According to a report by parliamentarians, official figures showing how many immigrants are coming to the UK are “little better than a guess”.
The report by the Public Administration Select Committee (PASC) states that the number of migrants coming to Britain is not accurately monitored, and warns the statistics are “not fit for purpose”.
The report also highlights how the data analysis on how many non-UK residents are entering and leaving the country is mainly based on “random interviews” of travellers at airports and ports that were initially introduced to observe tourism trends.
Conservative MP Alun Cairns, who sits on the PASC committee said in a recent television interview: “When we come down to measuring the absolute numbers, it’s far too blunt, the way in which they collect the data is too inaccurate and the margin for error is far too great.”
Only 5,000 migrants a year are identified through the International Passenger Survey (IPS) and the report warned that many “may be reticent to give full and frank answers”.
MPs said that the Office for National Statistics (ONS), which uses the research to draw up its migration estimates, has “done its best” to produce informative statistics, but the survey “is not fit for the purposes to which it is put” and ministers must find new methods to gather concrete information.
In June 2012, immigration was estimated at 515,000 while emigration was estimated at 352,000.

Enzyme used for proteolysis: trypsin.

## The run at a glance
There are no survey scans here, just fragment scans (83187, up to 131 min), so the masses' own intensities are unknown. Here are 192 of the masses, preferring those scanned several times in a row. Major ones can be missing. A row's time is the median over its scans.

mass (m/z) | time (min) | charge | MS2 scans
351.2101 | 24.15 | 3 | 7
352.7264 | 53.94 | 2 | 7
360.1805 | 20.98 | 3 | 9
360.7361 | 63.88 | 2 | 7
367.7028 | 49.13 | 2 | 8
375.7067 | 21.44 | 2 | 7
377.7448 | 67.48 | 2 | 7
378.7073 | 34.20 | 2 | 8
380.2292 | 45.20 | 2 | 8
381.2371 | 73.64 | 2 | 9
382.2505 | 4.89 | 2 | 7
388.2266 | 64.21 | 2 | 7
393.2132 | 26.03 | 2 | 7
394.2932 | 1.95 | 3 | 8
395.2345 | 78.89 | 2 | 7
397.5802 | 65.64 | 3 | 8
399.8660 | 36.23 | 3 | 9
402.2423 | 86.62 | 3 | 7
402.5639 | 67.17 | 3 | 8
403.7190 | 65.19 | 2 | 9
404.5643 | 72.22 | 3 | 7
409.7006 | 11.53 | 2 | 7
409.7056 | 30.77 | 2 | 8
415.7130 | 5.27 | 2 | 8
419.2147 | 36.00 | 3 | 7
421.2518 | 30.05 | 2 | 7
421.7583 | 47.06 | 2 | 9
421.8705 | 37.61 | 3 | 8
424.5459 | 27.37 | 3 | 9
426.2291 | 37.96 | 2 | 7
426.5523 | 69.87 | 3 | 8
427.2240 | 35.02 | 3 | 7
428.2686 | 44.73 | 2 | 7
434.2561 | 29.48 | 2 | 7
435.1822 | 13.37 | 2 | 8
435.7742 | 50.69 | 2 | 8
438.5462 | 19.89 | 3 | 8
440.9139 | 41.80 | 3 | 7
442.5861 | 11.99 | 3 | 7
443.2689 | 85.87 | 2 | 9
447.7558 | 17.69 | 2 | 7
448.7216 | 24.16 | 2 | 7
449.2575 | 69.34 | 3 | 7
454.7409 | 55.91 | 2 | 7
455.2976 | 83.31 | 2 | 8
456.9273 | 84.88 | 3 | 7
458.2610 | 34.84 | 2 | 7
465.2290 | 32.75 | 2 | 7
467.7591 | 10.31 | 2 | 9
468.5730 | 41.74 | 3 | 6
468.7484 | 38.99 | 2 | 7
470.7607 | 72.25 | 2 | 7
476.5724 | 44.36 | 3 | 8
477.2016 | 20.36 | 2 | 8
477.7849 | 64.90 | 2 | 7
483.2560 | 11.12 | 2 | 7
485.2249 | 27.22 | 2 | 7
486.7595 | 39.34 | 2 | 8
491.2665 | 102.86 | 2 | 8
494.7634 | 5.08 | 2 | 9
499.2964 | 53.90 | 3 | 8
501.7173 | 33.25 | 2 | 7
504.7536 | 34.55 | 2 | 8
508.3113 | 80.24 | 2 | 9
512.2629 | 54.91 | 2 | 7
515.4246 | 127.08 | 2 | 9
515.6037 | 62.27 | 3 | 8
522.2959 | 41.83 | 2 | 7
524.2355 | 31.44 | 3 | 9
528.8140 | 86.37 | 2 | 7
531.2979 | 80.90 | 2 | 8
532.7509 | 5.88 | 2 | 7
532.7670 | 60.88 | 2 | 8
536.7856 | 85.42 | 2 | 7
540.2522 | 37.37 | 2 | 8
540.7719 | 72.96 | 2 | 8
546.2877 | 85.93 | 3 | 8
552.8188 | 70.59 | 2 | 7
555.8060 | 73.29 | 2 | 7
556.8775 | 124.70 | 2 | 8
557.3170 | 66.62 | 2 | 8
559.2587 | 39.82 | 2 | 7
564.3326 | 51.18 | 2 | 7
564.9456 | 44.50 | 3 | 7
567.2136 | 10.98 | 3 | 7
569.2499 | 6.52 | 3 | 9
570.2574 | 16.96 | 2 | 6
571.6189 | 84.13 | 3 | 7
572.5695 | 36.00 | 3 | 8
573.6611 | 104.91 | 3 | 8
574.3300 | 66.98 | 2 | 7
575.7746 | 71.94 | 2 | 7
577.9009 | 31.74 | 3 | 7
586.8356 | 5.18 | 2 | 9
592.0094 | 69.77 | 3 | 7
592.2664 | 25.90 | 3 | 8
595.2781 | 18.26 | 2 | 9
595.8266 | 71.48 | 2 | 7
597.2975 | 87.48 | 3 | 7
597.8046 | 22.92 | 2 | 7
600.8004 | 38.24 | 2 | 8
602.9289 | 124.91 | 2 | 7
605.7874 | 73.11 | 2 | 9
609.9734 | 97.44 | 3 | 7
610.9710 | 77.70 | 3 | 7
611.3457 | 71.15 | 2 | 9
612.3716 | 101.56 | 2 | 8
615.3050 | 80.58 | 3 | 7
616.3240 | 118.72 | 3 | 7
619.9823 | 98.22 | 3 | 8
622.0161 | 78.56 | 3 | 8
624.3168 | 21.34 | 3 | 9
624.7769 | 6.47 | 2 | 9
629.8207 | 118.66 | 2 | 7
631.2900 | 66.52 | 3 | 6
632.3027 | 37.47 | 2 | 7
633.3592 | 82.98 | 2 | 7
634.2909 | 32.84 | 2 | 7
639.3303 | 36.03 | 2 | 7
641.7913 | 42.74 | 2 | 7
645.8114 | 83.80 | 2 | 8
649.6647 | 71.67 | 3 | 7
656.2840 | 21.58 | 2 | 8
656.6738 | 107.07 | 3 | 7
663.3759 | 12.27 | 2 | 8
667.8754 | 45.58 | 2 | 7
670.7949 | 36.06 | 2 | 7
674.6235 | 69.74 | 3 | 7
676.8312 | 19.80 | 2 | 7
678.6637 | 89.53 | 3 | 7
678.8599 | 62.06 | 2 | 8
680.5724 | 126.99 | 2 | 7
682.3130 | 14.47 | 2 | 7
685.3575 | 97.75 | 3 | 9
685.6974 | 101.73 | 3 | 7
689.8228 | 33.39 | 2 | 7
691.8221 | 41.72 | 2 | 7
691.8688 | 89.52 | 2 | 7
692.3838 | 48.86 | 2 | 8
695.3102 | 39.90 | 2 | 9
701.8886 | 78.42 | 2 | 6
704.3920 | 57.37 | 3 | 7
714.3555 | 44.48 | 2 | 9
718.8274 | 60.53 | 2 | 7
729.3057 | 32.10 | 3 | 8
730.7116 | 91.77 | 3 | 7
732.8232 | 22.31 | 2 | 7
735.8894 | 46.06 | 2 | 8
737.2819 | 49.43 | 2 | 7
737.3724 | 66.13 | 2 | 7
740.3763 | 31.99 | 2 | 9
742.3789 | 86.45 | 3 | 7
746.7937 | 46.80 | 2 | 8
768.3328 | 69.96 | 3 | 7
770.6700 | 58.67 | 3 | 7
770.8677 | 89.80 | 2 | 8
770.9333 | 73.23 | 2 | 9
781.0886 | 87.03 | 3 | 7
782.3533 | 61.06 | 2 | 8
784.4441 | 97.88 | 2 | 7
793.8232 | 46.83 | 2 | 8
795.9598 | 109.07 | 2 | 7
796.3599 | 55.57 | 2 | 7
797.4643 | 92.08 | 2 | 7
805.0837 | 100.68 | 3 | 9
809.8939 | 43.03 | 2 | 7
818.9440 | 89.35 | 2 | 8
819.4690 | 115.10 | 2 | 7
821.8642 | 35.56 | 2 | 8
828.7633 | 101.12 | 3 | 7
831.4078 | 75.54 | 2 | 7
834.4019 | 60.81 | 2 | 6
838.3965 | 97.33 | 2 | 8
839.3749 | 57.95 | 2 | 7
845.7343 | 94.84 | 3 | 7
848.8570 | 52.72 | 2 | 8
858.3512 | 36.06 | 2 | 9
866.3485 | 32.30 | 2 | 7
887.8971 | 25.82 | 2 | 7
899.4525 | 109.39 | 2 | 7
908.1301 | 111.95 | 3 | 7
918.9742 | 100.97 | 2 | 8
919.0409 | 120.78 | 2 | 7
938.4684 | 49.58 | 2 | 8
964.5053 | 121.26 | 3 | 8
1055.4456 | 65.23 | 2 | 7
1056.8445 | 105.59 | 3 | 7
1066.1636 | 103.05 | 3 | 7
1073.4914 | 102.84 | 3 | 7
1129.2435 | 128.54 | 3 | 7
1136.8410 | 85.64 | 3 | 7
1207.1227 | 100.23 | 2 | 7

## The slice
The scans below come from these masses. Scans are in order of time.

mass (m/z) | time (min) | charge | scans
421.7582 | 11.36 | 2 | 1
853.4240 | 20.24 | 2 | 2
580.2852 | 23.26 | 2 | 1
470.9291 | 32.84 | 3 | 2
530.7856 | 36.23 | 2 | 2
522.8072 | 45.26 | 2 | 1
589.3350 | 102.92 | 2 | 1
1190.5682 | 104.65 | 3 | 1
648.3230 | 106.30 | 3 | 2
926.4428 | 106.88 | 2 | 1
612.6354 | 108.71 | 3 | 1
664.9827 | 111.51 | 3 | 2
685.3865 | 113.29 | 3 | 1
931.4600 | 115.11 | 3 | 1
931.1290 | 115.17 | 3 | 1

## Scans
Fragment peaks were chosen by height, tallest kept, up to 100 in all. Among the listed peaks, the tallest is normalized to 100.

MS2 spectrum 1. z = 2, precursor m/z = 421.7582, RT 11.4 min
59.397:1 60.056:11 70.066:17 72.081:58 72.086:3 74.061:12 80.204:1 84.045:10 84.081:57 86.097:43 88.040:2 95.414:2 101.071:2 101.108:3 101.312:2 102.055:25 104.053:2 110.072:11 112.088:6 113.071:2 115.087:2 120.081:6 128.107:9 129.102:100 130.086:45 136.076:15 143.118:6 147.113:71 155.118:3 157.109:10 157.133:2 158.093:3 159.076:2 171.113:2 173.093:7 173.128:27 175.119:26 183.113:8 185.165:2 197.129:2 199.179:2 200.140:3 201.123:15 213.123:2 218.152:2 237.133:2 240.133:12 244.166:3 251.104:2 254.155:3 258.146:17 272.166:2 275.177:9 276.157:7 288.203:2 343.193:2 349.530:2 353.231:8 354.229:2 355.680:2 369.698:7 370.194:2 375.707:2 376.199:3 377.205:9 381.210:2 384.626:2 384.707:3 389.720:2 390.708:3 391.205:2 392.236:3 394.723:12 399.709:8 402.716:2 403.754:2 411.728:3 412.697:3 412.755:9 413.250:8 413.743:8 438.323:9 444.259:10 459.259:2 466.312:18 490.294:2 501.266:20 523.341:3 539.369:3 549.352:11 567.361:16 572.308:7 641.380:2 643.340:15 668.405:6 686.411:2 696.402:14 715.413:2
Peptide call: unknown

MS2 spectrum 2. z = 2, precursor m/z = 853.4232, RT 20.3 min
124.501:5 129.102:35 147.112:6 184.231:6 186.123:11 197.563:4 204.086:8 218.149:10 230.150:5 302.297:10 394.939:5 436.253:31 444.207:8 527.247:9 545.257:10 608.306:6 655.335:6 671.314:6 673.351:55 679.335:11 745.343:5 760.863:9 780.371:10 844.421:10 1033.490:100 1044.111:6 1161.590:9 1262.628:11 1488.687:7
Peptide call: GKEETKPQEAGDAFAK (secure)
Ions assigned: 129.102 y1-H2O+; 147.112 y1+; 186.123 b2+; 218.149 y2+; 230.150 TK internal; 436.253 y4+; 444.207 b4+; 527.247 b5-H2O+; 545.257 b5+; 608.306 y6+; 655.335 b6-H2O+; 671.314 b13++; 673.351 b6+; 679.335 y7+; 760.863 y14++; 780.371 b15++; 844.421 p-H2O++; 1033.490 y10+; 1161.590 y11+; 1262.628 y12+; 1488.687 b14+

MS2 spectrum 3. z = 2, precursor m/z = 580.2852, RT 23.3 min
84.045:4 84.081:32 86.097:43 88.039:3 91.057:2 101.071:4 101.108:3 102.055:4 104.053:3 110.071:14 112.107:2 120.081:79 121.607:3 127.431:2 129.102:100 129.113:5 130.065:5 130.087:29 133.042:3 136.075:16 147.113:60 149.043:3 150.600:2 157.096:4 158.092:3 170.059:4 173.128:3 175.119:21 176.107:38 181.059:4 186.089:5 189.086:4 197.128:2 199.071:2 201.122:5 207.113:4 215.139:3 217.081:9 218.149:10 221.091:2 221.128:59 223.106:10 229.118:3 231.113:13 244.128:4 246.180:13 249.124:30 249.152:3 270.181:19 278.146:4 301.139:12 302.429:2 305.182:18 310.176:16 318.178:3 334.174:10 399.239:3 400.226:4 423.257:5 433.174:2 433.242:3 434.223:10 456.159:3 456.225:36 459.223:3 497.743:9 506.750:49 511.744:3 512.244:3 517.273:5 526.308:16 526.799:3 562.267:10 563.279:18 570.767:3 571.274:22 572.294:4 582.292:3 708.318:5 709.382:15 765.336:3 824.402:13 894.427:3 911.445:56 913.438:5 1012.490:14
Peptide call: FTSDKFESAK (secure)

Coalition immigration policies
The Con-Dem coalition aims to reduce net migration – from the hundreds of thousands down to the tens of thousands by 2015.
Several MPs warned the government is at risk of ending up with an “inappropriate” immigration policy if it bases its target level of net migration on uncertain statistics “which could be out by tens of thousands”.
The report says that the ONS migration estimates includes no information on the immigration status of migrants, while statistics produced by the Home Office do not indicate the number of visa holders with indefinite leave to remain in the UK or the number of people who overstay their leave to remain.
Statistics produced by both organisations are “blunt instruments” for measuring, managing, and understanding migration, the report added.
PASC said migration statistics could be significantly enhanced if the Home Office and ONS thoroughly recorded and linked the data they already gather.
Advice and initiative
Leading parliamentarians called for the e-Borders system to be used for measuring immigration, emigration and net migration as a matter of urgency.
PASC committee chairman, Bernard Jenkin said: “Most people would be utterly astonished to learn that there is no attempt to count people as they enter or leave the UK. They are amazed when they are told that government merely estimates that there are 500,000 immigrants coming into the UK each year.
“This is based on random interviews of around 800,000 people stopped and interviewed at ports and airports each year. Only around 5,000 of those are actual migrants, many of whom may be reticent to give full and frank answers, to say the least.”
The IPS was also criticised by PASC for inadequately collecting relevant information needed to work out the social and economic consequences of migration, such as demand for the National Health Service or education.
A Home Office spokesman said: “We disagree with the report’s conclusions. Government reforms on immigration are working and the statistics do show that net migration is at its lowest level for a decade. The government is determined to build a fairer system and to address the public’s concern about immigration. If you have any concerns about your immigration rights and are in need of an immigration attorney then you may want to check out some legal professionals online to help you. Offering you outstanding legal services and immigration advice on your case.
“We are committed to getting net migration down from the hundreds of thousands to the tens of thousands, and we want to be judged against the very best available evidence.”